We, as farmers, government officials, activists, civil society, media and people in general have looked at farmer suicides and what leads to it as a marker of agrarian crisis in Maharashtra. But what about those who are left behind to pick up the pieces after the suicide? What about the lives of the widowed farmers?
Archana Yadav, from Osmanabad district, Maharashtra, was only 21 when her husband decided to take his life. She was pregnant with her second daughter and her first daughter was just about 2. “Should I too continue living or die? I would question myself often”, she said. Today, although she has managed to pull herself out of mental trauma and shock, she still has a long fight left. Paying for the expenses for her parents-in-law and meeting education costs of her children are her grave challenges today.
Archana’s is one of the many stories of the widowed farmers of Maharashtra, whose husbands have committed suicide because of the growing indebtedness and farm losses. If we look at the National Crime Records Bureau (NCRB) data between 1995-2015, around 65,000 farmers have committed suicides, out of which 90% of the farmers are men, leaving a huge population of widowed farmers behind.
On November 21, 50-75 widowed farmers from Marathwada and Vidarbha, travelling for the past 1-2 days from their homes, marched to Azad Maidan Mumbai, organising a condolence meeting and agitation, to present their demands. This was led by Mahila Kisan Adhikar Manch (MAKAAM) which is a nation-wide informal forum of 120 individuals and organisations from 24 states with the aim of advocating the issues of women farmers.
Around 20-25 organisations in Maharashtra are part of the forum, which since 2017, has been working closely with widowed farmers in the state. The meeting was led by women, who shared their experiences and demands. 6 MLAs too were presented and showed their support, with the opposition promising to raise the women’s issue in the assembly session. The meeting was followed by a press conference wherein a study report by MAKAAM on the situation of the women in the context of their access to social security schemes was released along with a booklet of case stories of women.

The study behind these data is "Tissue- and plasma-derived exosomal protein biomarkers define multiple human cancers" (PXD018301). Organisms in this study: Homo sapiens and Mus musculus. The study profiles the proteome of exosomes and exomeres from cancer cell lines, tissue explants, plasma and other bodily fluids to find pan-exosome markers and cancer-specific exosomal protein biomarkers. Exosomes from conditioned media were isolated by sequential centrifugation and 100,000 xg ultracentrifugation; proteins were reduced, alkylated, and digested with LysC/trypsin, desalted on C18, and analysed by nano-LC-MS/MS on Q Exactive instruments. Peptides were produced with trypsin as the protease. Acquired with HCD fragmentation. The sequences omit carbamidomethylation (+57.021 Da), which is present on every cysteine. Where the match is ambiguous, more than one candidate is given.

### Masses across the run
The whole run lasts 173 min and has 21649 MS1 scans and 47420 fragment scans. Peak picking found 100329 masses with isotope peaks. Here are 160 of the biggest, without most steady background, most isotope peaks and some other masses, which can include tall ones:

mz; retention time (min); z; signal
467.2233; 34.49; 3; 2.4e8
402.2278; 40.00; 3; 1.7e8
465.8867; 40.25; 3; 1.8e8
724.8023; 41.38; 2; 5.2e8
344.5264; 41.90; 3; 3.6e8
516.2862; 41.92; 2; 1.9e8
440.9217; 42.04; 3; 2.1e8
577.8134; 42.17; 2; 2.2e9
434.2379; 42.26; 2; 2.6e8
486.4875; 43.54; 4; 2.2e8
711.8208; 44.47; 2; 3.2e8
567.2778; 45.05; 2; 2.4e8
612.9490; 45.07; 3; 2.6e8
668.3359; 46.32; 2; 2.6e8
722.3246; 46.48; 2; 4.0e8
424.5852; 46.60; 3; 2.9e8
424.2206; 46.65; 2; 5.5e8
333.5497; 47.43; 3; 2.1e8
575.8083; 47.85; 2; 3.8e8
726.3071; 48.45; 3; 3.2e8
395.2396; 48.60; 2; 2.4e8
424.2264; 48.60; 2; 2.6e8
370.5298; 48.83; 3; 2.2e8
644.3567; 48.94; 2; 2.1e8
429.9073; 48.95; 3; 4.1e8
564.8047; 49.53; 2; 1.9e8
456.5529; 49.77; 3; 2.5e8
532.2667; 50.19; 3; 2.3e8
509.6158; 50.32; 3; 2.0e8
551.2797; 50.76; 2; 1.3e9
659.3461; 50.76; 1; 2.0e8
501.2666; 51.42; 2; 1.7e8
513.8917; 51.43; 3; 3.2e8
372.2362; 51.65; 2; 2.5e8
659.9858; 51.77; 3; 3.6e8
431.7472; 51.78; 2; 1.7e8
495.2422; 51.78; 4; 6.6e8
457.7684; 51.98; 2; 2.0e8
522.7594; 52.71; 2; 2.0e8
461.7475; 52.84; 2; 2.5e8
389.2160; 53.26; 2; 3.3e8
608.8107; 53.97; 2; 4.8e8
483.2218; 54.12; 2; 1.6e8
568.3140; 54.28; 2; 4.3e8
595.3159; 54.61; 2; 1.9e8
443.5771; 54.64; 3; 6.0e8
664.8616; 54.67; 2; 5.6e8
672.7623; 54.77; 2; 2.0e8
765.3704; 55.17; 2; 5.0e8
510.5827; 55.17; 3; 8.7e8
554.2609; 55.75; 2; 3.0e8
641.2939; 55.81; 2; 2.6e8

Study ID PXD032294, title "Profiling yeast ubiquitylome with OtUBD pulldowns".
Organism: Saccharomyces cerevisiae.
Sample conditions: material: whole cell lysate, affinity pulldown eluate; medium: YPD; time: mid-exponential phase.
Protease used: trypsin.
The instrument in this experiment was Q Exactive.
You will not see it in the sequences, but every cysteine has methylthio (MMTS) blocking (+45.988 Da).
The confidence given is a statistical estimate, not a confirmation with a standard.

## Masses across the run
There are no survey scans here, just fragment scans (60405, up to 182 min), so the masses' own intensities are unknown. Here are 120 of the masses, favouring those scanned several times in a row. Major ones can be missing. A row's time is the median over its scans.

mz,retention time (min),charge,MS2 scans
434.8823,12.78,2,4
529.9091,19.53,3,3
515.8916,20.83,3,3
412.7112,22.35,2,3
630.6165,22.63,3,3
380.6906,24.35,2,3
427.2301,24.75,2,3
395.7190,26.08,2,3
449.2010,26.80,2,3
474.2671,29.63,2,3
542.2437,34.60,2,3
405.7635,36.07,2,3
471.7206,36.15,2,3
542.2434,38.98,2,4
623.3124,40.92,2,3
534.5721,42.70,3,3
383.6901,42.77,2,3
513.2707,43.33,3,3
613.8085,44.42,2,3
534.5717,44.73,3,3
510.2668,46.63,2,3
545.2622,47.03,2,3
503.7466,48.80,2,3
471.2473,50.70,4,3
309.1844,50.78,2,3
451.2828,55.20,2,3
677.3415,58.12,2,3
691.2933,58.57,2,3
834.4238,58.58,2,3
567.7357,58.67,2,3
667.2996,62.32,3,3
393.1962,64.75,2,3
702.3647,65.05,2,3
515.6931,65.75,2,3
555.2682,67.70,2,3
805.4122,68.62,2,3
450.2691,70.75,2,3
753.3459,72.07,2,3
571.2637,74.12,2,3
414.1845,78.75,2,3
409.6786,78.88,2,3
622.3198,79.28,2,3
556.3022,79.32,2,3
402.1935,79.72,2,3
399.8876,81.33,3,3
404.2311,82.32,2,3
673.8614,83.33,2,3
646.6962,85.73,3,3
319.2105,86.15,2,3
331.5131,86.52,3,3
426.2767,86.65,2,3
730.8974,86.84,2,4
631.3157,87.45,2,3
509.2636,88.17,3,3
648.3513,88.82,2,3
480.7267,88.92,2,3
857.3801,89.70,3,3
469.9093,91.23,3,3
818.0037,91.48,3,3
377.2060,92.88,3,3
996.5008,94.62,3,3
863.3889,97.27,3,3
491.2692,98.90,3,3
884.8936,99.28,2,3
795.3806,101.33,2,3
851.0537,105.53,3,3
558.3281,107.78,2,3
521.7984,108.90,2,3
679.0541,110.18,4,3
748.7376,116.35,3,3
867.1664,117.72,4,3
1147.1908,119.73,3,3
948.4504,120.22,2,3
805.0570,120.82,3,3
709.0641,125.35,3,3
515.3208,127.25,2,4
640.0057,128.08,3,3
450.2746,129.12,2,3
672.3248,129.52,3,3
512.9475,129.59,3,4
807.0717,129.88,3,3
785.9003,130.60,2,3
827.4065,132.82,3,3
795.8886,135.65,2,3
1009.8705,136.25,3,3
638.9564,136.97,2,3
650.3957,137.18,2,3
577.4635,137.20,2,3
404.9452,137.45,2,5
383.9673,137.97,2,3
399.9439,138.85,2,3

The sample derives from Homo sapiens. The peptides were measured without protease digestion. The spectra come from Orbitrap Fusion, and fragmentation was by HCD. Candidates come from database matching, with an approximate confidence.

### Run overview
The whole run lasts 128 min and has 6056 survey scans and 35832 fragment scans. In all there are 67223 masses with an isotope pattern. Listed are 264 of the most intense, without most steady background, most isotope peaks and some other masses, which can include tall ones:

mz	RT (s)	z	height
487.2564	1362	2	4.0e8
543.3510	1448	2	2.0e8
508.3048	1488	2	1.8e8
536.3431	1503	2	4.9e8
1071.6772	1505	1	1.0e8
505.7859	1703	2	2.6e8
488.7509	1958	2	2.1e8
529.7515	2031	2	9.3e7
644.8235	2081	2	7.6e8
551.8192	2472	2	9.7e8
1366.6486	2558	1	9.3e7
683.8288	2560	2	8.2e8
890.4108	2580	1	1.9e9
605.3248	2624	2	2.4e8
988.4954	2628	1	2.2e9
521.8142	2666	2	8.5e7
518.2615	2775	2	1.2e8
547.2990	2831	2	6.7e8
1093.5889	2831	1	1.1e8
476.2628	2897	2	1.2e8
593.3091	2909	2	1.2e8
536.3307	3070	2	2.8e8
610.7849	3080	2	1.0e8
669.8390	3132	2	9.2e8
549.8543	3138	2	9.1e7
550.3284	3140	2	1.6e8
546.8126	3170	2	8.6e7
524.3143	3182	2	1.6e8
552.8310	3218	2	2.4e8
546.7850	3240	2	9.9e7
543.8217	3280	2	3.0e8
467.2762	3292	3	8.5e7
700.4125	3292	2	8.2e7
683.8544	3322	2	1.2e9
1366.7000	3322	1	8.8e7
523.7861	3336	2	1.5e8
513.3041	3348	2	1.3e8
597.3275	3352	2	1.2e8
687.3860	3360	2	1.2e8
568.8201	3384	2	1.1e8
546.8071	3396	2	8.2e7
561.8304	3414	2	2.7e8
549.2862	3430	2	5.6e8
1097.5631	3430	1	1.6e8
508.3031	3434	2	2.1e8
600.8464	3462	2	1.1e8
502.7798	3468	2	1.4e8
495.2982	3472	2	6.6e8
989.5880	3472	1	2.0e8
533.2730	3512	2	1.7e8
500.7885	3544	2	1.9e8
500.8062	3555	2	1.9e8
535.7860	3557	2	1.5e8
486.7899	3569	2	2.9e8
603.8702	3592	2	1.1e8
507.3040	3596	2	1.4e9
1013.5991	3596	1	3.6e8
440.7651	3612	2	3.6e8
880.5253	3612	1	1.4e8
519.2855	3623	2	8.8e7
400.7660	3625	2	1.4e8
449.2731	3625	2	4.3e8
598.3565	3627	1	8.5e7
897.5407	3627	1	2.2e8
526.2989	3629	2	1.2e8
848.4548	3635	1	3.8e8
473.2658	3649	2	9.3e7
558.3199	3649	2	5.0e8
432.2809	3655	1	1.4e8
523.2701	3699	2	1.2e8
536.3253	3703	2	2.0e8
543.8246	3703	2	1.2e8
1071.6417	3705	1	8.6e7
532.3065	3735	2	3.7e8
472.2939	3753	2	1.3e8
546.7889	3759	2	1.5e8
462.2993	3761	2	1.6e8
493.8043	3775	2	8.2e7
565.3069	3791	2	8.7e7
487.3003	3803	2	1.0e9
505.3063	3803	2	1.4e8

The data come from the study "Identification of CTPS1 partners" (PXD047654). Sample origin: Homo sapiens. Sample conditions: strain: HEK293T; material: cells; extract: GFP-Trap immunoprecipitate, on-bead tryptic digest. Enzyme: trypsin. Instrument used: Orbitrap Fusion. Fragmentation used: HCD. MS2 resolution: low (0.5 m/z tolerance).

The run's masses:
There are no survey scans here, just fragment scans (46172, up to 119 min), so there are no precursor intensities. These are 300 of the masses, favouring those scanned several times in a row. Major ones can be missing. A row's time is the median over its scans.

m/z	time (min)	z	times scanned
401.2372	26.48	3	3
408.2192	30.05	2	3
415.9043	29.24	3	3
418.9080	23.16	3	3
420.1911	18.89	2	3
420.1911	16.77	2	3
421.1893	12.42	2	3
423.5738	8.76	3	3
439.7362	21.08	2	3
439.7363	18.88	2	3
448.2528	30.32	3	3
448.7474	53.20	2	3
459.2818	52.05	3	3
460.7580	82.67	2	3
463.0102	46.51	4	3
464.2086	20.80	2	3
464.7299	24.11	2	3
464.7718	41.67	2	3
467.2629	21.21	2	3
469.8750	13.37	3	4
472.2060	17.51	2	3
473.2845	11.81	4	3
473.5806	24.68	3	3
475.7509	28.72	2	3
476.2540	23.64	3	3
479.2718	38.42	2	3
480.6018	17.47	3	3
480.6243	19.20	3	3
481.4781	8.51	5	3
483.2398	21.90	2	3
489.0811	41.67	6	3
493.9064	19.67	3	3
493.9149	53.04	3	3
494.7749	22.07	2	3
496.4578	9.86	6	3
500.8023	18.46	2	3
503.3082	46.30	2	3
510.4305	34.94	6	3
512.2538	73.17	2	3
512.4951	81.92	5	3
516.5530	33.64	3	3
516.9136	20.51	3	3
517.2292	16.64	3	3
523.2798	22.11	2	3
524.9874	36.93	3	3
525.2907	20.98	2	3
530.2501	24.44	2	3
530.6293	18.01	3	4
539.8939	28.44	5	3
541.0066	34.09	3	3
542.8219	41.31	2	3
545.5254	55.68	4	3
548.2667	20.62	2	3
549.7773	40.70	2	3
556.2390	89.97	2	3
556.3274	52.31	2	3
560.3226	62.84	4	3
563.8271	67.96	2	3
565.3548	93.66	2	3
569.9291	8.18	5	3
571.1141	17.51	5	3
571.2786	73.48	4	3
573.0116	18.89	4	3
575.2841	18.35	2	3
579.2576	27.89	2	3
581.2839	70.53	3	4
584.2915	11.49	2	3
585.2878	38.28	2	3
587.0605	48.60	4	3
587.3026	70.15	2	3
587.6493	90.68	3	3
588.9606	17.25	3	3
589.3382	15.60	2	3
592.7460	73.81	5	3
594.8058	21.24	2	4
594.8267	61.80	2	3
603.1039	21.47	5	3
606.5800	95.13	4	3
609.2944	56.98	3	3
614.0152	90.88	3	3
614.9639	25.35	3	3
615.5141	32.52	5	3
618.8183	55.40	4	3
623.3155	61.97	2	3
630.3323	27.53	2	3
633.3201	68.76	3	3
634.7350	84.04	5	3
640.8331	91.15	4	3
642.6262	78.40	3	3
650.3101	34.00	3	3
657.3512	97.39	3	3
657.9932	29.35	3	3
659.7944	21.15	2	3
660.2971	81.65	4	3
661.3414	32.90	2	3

The specific demands presented by women relate to increase in ex-gratia amount (immediate monetary relief), widow pensions, healthcare, education for children, urgent transfer of land titles and starting of a helpline, amongst others. “While suicide is most unfortunate and looking at it is critical, thinking of women too is vital. If we look at the government resolutions passed to do with suicide and farm losses, none talk about what could be done for the widowed farmers. We demand a comprehensive policy from the state, which will take into account all of their demands”, informed Seema Kulkarni, from MAKAAM.
MAKAAM with Maharashtra State Commission for Women (MSCW) had jointly organised two consultation meetings on ‘Ensuring security of women farmers from suicide affected households’ in February and March this year. The main objectives of the meeting was to understand the nature of the women’s questions, deliberating on how to resolve the same and deciding the further course of action. After the meeting emerged the study and the decision to organise the agitation to highlight their issues and demands. They also further plan to present their demands to the Chief Minister in the coming month.
What Does The Study Reflect?
Maharshtra ranks the highest in farmer suicides, with 3661 deaths in 2016, for both agricultural labourers and farmers, according to the provisional data presented to the Parliament by the Ministry of Agriculture and Farmers Welfare in March this year. The recent published data is of the year 2015, by the National Crime Records Bureau. According the 2015 NCRB report, ‘bankruptcy or indebtedness’ and ‘farming related issues’ were two of the major reasons for suicides that year.
The study titled Present Status of Women Farmers from Suicide Affected Families, conducted by MAKAAM spanning 11 districts of Marathwada and Vidarbha, covering interviews with 505 widowed farmers. Conducted over a period of 2 months of September and October, it looked at the access of women to the social security schemes such as widow pension, land inheritance, ex-gratia payment and health schemes.
According to the study findings, only 34% of women have their pensions approved. Of these, 47 women had received pension for the 8 months preceding the study while 17 women had not received any pension amount. 48% women do not have independent ration cards, of which 34% have their names in their families’ card while 7% do not have any ration cards. For both the schemes, lack of awareness is the major issue. Of the women who are not being able to avail pension, 30% cited not being aware as a reason while 19% of women cited the same reason for absence of independent ration cards.